Pop-Punk, the genre that will never go away and neither should it. You ask any Punk purist or Skate Punk obsessive (me) and they will be able to name classics, sing them and if you delve deeper into their digital and physical music libraries you’ll likely find a more than one album tucked away.
The genre isn’t just for rebellious teenagers and in the UK at least has very much out-grown this automatically attributed cliché to a pretty impressive extent, while still maintaining the token youthful exuberance. Enter, Southampton six-piece ,We Know John.
The band boasting six members stands them immediately within the scene; that and their use of brass. And no, this doesn’t automatically make them a Ska-Punk band, though admittedly the band hold purveyors of such in high esteem. ‘Frodo’ is very much buzzsaw, up-tempo 90’s Pop-Punk laden with strong English accents yet also classic and true to their influences list. The contrast between the brazen, youthful, cheerful brass highlights how “buzzsaw” the band really are and how well they capture the crisp yet abrasive sound that enthralled us all way back when.
Upon moments of hearing the first notes from ‘Hazel Eyes’ this classic Pop-Punk is truly cemented and you feel in your bones that even two tracks in, this latter of the two is perhaps an album highlight. The band’s constant pace and contrasting brass are in more force than before and with the Rock n’ Roll-styled, short but sweet Pop-Punk solo, you know it’s an album hurtling you towards enjoyment. ‘Just Stay’ takes this energy and plies it into a sound quite cleverly leaning towards Easycore in a manner you could liken to New Found Glory, if they had been British and chose to not completely give themselves over to trends that is. The subtle, crisp low-ridden chugging and mini-breakdowns show a band thinking outside the box they have presented to you thus far and it keeps your attention.
‘Next Time’ is another “what-if” eventuality. The band give you glimpse into what late 90’s Pop-Punk would have been via a round trip to the UK before getting all big and that, while ‘Not OK’ is in-fact that cliché Pop-Rock ballad given all that more class and maturity simply because of brass intro. That said, this is the token track of every Pop-Punk album and it fulfils is obligatory position with a satisfying performance mid-album; or does it? From 1:28 the band play a game with your ears as they discuss a game less preferable – ‘These stupid mindless games keep tearing me apart, the rhythms just the same but the melody is not, you’ve played this song too many times before […]’.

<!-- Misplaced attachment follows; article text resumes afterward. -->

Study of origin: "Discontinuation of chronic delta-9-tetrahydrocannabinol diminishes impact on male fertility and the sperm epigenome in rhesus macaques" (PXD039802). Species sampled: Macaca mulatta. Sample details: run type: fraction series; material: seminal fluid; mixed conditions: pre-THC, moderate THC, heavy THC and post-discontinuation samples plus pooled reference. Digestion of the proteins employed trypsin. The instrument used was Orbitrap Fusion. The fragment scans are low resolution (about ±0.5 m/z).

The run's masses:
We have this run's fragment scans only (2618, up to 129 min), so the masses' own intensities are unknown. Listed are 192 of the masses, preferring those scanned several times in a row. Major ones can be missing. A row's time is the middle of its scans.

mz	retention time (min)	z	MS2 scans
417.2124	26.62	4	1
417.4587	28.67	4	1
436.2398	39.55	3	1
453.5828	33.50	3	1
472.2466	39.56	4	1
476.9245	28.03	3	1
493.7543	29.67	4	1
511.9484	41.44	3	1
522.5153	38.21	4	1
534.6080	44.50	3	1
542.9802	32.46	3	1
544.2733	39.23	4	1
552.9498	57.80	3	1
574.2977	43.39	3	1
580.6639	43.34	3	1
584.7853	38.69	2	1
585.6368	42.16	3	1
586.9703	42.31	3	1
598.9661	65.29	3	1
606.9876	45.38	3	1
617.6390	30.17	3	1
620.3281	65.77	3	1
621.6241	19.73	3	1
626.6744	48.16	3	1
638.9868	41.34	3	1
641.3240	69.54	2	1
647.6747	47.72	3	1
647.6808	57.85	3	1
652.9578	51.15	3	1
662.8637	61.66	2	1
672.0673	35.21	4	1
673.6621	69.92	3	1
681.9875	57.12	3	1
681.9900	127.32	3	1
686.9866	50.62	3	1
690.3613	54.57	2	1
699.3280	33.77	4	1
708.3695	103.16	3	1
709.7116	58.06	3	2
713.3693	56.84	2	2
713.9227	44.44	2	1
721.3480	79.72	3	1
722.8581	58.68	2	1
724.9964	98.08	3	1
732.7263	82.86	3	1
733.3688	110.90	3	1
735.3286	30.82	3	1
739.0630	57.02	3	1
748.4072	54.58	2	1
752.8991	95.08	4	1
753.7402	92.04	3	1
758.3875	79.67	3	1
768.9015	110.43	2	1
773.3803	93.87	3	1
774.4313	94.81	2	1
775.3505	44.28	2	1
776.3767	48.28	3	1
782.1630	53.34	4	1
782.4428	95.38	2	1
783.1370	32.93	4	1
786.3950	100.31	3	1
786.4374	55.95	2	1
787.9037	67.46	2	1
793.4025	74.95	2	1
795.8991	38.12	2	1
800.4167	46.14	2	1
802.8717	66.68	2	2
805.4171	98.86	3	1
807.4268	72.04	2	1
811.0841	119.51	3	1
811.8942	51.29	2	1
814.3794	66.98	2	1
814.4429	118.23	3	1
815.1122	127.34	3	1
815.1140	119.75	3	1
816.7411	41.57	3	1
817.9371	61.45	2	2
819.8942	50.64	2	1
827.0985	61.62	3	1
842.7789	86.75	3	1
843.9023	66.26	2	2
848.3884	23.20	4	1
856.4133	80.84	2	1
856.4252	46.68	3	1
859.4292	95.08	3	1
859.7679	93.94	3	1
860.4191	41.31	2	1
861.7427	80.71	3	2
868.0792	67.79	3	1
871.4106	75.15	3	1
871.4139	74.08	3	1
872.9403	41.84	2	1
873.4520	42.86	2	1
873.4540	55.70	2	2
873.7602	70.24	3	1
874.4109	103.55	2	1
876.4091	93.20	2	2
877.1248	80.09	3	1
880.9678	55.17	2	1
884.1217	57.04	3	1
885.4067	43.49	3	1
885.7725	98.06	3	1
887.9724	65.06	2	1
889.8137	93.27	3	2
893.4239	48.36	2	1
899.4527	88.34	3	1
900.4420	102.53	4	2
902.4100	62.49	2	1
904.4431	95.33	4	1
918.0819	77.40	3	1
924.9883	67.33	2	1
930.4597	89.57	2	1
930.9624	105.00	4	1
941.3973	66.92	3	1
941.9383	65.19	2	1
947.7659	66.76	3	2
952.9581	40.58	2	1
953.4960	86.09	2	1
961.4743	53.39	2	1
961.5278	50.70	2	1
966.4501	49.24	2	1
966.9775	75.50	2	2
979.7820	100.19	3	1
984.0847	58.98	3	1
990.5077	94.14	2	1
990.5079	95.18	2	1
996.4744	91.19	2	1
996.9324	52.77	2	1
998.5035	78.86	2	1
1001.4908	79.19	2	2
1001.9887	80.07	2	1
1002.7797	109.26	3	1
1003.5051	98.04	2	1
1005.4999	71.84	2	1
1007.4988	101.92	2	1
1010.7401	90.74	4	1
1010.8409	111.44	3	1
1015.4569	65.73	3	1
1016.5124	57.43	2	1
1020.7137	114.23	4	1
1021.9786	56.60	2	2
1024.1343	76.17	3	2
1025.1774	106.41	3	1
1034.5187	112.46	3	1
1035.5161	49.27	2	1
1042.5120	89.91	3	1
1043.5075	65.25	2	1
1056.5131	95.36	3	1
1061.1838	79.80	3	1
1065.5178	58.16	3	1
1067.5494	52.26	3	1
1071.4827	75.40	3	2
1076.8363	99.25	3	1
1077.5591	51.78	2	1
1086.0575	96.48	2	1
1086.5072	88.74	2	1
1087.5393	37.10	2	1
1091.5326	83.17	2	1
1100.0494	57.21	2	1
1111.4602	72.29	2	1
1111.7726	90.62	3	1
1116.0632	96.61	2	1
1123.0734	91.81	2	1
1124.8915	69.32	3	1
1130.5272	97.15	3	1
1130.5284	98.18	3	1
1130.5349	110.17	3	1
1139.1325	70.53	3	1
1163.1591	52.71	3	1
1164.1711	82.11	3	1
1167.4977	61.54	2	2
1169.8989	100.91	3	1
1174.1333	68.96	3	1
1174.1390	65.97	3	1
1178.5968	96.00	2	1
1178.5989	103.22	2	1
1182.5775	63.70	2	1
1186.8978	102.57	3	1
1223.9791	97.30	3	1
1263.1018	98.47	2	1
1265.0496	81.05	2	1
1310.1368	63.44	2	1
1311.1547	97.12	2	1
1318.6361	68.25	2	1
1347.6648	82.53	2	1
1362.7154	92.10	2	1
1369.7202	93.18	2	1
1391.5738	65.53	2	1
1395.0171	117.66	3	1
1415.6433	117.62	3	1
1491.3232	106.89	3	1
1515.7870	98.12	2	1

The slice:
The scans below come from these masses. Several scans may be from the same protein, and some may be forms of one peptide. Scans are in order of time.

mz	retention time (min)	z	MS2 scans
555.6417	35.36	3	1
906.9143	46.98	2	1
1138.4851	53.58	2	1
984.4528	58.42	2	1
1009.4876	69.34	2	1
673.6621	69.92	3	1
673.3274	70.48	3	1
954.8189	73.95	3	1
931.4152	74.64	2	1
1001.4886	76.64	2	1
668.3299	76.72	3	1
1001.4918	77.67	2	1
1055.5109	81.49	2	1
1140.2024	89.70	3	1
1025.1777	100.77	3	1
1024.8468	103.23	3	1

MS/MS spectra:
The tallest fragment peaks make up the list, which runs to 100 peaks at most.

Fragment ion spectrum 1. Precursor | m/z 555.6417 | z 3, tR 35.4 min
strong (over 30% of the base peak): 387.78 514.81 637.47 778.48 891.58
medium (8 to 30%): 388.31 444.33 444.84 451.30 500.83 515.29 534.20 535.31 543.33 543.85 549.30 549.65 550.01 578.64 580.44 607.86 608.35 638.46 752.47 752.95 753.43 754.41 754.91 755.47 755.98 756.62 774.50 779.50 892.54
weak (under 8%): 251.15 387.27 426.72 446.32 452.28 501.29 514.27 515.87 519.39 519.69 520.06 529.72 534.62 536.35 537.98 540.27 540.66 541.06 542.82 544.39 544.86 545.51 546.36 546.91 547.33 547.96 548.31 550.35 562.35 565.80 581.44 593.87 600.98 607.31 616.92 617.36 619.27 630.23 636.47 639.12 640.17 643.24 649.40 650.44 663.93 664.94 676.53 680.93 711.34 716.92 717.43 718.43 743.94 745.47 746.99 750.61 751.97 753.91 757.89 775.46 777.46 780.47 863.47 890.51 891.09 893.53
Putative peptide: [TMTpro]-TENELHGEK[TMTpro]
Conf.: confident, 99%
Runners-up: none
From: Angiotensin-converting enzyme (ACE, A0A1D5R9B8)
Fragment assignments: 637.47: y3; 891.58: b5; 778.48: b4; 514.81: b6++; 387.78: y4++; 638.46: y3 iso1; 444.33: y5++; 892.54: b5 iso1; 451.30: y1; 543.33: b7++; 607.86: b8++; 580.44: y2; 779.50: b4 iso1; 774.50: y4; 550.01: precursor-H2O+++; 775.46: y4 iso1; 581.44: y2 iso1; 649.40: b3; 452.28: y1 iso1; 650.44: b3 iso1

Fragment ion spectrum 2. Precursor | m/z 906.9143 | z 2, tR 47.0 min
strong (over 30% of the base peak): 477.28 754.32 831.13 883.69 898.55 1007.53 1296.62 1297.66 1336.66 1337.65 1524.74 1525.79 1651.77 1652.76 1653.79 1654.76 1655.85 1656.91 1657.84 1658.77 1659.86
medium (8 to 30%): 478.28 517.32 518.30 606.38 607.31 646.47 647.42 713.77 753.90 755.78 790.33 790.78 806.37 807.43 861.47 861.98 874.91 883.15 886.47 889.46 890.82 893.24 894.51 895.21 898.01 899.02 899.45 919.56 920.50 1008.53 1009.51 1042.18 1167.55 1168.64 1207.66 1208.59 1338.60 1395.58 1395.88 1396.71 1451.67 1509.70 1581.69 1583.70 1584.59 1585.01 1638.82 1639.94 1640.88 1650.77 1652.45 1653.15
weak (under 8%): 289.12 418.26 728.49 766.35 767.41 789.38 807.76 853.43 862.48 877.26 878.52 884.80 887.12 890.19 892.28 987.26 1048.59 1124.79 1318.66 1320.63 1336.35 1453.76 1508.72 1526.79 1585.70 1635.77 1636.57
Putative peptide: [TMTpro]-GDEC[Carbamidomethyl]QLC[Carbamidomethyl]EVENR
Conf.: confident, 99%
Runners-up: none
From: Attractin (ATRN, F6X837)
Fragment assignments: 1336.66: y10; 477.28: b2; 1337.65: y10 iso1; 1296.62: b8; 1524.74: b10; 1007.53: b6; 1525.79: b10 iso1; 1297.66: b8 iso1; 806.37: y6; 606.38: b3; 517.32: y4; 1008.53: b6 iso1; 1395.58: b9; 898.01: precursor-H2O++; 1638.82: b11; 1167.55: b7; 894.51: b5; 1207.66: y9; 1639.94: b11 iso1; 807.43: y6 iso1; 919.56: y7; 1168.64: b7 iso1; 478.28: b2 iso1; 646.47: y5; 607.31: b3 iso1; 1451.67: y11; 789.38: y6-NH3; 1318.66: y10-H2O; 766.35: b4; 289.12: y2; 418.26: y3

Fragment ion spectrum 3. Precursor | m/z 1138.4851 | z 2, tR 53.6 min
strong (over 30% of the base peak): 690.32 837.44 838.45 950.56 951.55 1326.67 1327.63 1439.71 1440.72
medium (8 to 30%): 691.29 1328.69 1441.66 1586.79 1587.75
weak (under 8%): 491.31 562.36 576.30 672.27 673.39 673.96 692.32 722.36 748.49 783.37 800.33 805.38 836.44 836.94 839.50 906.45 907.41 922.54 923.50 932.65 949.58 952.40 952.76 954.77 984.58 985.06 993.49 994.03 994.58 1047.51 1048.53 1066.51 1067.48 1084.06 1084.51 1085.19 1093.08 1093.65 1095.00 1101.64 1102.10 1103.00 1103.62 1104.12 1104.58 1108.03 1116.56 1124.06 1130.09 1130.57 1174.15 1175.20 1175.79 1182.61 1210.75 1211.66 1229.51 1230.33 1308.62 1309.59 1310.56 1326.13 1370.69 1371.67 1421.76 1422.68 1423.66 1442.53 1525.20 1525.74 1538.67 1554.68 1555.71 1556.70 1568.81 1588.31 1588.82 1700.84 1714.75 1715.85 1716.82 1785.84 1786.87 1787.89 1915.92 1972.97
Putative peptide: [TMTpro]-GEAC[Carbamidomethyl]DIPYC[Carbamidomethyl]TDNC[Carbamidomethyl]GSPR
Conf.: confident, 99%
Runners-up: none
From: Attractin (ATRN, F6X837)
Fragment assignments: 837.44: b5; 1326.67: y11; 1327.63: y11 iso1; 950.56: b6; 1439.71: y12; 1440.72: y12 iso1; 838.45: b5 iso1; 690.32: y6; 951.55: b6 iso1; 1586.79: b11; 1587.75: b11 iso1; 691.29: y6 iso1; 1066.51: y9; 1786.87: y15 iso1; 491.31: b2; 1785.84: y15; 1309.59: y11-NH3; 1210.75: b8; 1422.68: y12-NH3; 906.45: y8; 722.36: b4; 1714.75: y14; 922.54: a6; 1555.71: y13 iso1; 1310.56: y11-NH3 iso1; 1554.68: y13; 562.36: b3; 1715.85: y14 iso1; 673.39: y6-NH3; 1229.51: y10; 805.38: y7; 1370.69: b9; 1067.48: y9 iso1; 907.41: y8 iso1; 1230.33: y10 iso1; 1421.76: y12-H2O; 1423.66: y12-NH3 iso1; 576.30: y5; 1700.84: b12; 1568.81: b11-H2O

‘Not OK’ carries perhaps one of most satisfying sections from 1:28 – 2:00 that I personally have witnessed in the genre in quite some time, with its flawless deep-90’s chugging and playful Skate-esque leads. ‘Falling To The Floor’ has a tough act to follow as it eases back into proto-Easycore riffs before a more suiting fast, melodic drive takes over until comparatively softer and playful brass-led breakdowns provide a needed refrain. The band choose not to over saturate their music with an overwhelming presence of said brass for the most part and it’s certainly a strength though precariously balanced.
‘Stand Up’ is the “authority-fuck-you” track I’d been waiting for. ‘One Way Ticket’ is more of the excellently executed same and I say that within both my subjective, though very fussy, liking of Pop-Punk and that of objective comment; this band are well aware of what they are doing and excel at it.
‘Sing-Along’ could easily rival contemporary scene stalwarts such as Eat Defeat and the like, although having them on the same bill would be better. It’s more of the same but the tried and tested same – Pop-hooks-aplenty with harder Punk hidden within. But what of the band’s lyrical content? It’s true that they very much adhere to Pop-Punk delivery and simplicity but you know what? Within the context the a band have created with A Shot In The Dark, in truth they/it is very much focussed on life affirming, everyday things and after all, isn’t that… life?
The band’s final two forays into sound round off a debut album well worth your time and strong testament to the strength of contemporary Pop-Punk.